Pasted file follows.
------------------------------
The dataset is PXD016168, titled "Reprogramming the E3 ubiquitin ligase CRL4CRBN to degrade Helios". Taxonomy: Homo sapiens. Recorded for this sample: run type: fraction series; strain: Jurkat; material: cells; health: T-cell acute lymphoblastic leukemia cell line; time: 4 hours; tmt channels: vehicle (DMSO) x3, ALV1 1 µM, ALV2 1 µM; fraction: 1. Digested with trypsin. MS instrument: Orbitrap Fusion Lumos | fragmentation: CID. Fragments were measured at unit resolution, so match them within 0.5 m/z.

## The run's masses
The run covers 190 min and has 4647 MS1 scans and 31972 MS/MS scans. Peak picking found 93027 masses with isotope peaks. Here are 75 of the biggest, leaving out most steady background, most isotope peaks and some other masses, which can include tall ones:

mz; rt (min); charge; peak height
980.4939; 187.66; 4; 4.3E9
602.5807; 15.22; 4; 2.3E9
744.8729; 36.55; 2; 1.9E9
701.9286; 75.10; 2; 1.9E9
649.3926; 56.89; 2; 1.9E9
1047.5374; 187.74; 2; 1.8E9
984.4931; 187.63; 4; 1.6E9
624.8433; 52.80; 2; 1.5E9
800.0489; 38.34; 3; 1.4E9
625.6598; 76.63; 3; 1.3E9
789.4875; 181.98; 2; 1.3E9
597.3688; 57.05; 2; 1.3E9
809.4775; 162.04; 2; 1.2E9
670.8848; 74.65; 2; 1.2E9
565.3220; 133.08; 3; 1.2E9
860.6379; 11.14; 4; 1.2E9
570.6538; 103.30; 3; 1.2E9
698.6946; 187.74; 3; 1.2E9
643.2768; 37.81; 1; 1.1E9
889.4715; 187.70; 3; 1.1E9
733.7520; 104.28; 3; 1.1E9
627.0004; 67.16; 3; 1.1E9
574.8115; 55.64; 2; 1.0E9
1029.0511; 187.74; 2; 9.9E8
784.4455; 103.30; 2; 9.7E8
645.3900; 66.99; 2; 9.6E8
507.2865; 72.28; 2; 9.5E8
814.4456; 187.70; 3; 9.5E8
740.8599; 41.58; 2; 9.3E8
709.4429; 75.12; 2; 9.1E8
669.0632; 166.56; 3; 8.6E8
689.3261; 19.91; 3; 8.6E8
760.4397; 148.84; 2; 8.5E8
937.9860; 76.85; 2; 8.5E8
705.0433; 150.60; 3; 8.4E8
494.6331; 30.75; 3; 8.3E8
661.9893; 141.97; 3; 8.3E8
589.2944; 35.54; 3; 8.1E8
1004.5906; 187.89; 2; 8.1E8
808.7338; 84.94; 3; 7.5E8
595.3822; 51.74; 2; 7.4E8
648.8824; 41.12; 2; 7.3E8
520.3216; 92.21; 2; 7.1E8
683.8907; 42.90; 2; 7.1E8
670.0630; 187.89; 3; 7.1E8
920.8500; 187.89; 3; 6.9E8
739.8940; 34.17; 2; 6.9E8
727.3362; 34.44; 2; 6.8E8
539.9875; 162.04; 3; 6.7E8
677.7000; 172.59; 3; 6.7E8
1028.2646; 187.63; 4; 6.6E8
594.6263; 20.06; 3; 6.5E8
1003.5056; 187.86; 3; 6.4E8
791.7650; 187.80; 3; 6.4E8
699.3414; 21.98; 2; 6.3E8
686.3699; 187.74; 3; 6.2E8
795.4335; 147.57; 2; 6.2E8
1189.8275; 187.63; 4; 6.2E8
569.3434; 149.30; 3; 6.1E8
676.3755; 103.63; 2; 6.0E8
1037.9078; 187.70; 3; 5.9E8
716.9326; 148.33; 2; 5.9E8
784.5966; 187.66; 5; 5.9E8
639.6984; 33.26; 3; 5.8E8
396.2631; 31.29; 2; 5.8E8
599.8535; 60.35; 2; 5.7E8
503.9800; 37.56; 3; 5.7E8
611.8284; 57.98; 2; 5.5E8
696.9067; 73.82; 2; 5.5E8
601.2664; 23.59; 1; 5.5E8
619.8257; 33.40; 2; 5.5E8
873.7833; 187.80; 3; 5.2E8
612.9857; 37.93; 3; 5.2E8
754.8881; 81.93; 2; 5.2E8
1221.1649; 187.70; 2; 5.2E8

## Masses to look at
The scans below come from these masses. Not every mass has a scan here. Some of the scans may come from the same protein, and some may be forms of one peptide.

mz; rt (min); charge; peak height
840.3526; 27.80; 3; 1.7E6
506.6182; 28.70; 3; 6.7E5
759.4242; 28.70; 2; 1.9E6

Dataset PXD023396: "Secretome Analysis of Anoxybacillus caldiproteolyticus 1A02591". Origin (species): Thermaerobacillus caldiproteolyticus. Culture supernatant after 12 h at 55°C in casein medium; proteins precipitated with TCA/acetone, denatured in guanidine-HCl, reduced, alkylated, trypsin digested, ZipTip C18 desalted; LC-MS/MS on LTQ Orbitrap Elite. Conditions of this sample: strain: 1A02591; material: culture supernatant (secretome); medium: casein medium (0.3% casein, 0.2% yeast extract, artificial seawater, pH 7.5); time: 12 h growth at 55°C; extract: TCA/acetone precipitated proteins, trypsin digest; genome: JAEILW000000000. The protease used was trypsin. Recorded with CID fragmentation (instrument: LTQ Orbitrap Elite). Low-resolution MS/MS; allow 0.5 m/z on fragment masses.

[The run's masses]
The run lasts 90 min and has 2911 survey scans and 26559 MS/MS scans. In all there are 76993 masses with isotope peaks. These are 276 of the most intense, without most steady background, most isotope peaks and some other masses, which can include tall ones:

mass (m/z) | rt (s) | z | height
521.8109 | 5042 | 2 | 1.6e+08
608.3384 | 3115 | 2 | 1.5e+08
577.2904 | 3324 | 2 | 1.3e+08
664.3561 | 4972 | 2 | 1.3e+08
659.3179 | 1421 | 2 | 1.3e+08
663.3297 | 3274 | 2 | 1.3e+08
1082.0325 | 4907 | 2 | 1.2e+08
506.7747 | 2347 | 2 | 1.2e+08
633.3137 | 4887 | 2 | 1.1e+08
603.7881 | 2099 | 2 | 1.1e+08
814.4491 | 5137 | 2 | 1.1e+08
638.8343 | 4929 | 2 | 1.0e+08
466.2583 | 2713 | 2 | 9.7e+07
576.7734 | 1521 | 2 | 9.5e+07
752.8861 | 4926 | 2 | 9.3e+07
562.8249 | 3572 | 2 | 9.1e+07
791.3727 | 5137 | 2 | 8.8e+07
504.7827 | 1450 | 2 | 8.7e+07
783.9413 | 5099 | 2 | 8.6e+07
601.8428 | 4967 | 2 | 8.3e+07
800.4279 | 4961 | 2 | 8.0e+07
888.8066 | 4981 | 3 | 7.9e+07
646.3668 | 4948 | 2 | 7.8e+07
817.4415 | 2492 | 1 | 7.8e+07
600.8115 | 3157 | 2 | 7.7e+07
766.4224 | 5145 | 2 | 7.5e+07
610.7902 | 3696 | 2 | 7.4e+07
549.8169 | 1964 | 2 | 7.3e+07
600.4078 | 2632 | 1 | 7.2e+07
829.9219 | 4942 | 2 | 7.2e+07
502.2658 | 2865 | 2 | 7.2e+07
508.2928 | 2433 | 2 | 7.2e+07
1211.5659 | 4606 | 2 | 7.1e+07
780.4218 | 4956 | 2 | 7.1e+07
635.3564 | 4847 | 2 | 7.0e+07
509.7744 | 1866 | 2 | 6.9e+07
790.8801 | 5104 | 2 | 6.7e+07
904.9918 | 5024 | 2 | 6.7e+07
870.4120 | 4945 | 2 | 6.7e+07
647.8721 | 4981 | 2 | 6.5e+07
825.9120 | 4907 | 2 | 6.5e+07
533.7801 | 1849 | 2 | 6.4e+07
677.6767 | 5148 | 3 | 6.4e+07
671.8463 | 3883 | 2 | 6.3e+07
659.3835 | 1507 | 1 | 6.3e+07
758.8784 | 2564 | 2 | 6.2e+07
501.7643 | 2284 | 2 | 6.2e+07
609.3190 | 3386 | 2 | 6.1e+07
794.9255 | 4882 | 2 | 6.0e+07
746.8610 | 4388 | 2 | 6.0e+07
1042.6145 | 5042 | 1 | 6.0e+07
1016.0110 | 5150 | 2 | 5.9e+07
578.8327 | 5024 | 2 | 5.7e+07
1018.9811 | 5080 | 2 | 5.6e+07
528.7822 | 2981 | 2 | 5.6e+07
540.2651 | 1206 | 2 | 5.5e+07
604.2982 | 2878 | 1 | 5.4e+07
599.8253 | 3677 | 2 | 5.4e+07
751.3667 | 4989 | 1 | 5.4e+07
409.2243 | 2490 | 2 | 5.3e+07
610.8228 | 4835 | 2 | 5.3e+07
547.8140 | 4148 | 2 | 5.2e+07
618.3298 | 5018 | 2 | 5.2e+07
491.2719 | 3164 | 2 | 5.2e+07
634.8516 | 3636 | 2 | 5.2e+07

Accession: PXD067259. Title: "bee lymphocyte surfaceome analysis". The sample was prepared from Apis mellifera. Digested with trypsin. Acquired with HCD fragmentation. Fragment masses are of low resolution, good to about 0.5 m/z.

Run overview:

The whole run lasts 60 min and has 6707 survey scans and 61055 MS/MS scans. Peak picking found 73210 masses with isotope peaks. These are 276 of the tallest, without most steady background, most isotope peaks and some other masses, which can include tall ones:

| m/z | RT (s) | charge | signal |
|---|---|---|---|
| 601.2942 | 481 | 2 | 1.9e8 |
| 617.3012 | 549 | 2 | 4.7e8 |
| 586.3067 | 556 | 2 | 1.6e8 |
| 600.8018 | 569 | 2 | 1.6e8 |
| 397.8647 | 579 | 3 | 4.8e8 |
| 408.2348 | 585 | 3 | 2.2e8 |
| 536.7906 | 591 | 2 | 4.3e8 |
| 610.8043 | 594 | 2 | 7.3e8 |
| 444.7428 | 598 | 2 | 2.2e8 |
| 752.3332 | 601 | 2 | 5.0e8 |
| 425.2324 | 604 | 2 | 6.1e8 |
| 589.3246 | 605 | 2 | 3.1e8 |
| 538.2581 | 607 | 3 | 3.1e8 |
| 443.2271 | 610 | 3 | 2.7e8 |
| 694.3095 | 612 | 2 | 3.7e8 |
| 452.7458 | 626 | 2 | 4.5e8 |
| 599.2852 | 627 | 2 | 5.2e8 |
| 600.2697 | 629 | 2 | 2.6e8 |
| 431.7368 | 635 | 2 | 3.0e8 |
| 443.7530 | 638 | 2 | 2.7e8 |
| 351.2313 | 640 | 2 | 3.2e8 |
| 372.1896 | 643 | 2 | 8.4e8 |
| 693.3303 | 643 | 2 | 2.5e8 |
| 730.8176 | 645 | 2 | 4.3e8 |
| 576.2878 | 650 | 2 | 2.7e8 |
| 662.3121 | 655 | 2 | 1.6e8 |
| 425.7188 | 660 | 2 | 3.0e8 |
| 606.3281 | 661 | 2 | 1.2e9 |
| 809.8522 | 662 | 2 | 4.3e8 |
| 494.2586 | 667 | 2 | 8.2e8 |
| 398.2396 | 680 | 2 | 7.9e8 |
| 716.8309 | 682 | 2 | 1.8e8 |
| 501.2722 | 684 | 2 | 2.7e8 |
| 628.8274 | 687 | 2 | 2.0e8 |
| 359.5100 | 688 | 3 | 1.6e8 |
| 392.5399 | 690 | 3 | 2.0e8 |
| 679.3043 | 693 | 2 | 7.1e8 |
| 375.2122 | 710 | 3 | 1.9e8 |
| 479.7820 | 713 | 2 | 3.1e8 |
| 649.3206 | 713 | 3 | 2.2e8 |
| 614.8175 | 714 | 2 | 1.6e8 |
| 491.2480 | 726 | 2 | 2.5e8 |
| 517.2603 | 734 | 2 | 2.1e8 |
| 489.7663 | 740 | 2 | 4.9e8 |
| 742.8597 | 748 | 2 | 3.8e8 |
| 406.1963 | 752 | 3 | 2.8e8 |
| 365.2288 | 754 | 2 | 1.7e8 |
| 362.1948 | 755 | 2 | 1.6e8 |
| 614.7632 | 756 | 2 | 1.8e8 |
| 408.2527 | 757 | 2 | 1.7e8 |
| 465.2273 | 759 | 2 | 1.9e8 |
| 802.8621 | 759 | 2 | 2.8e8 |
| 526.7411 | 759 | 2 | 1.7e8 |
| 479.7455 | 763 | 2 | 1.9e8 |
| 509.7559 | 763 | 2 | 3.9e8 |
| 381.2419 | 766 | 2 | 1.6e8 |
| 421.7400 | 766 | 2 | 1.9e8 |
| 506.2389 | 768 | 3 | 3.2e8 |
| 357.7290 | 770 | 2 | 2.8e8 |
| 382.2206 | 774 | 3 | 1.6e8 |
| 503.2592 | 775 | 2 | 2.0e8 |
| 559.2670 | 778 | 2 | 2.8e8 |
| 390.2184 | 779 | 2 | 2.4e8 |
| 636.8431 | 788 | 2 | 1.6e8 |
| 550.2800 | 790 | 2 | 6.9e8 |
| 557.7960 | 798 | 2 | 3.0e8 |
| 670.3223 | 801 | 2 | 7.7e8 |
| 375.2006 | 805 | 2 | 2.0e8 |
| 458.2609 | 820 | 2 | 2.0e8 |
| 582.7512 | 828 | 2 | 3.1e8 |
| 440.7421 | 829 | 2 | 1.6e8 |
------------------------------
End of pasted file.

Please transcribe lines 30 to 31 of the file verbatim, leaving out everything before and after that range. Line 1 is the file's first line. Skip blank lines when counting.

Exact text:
645.3900; 66.99; 2; 9.6E8
507.2865; 72.28; 2; 9.5E8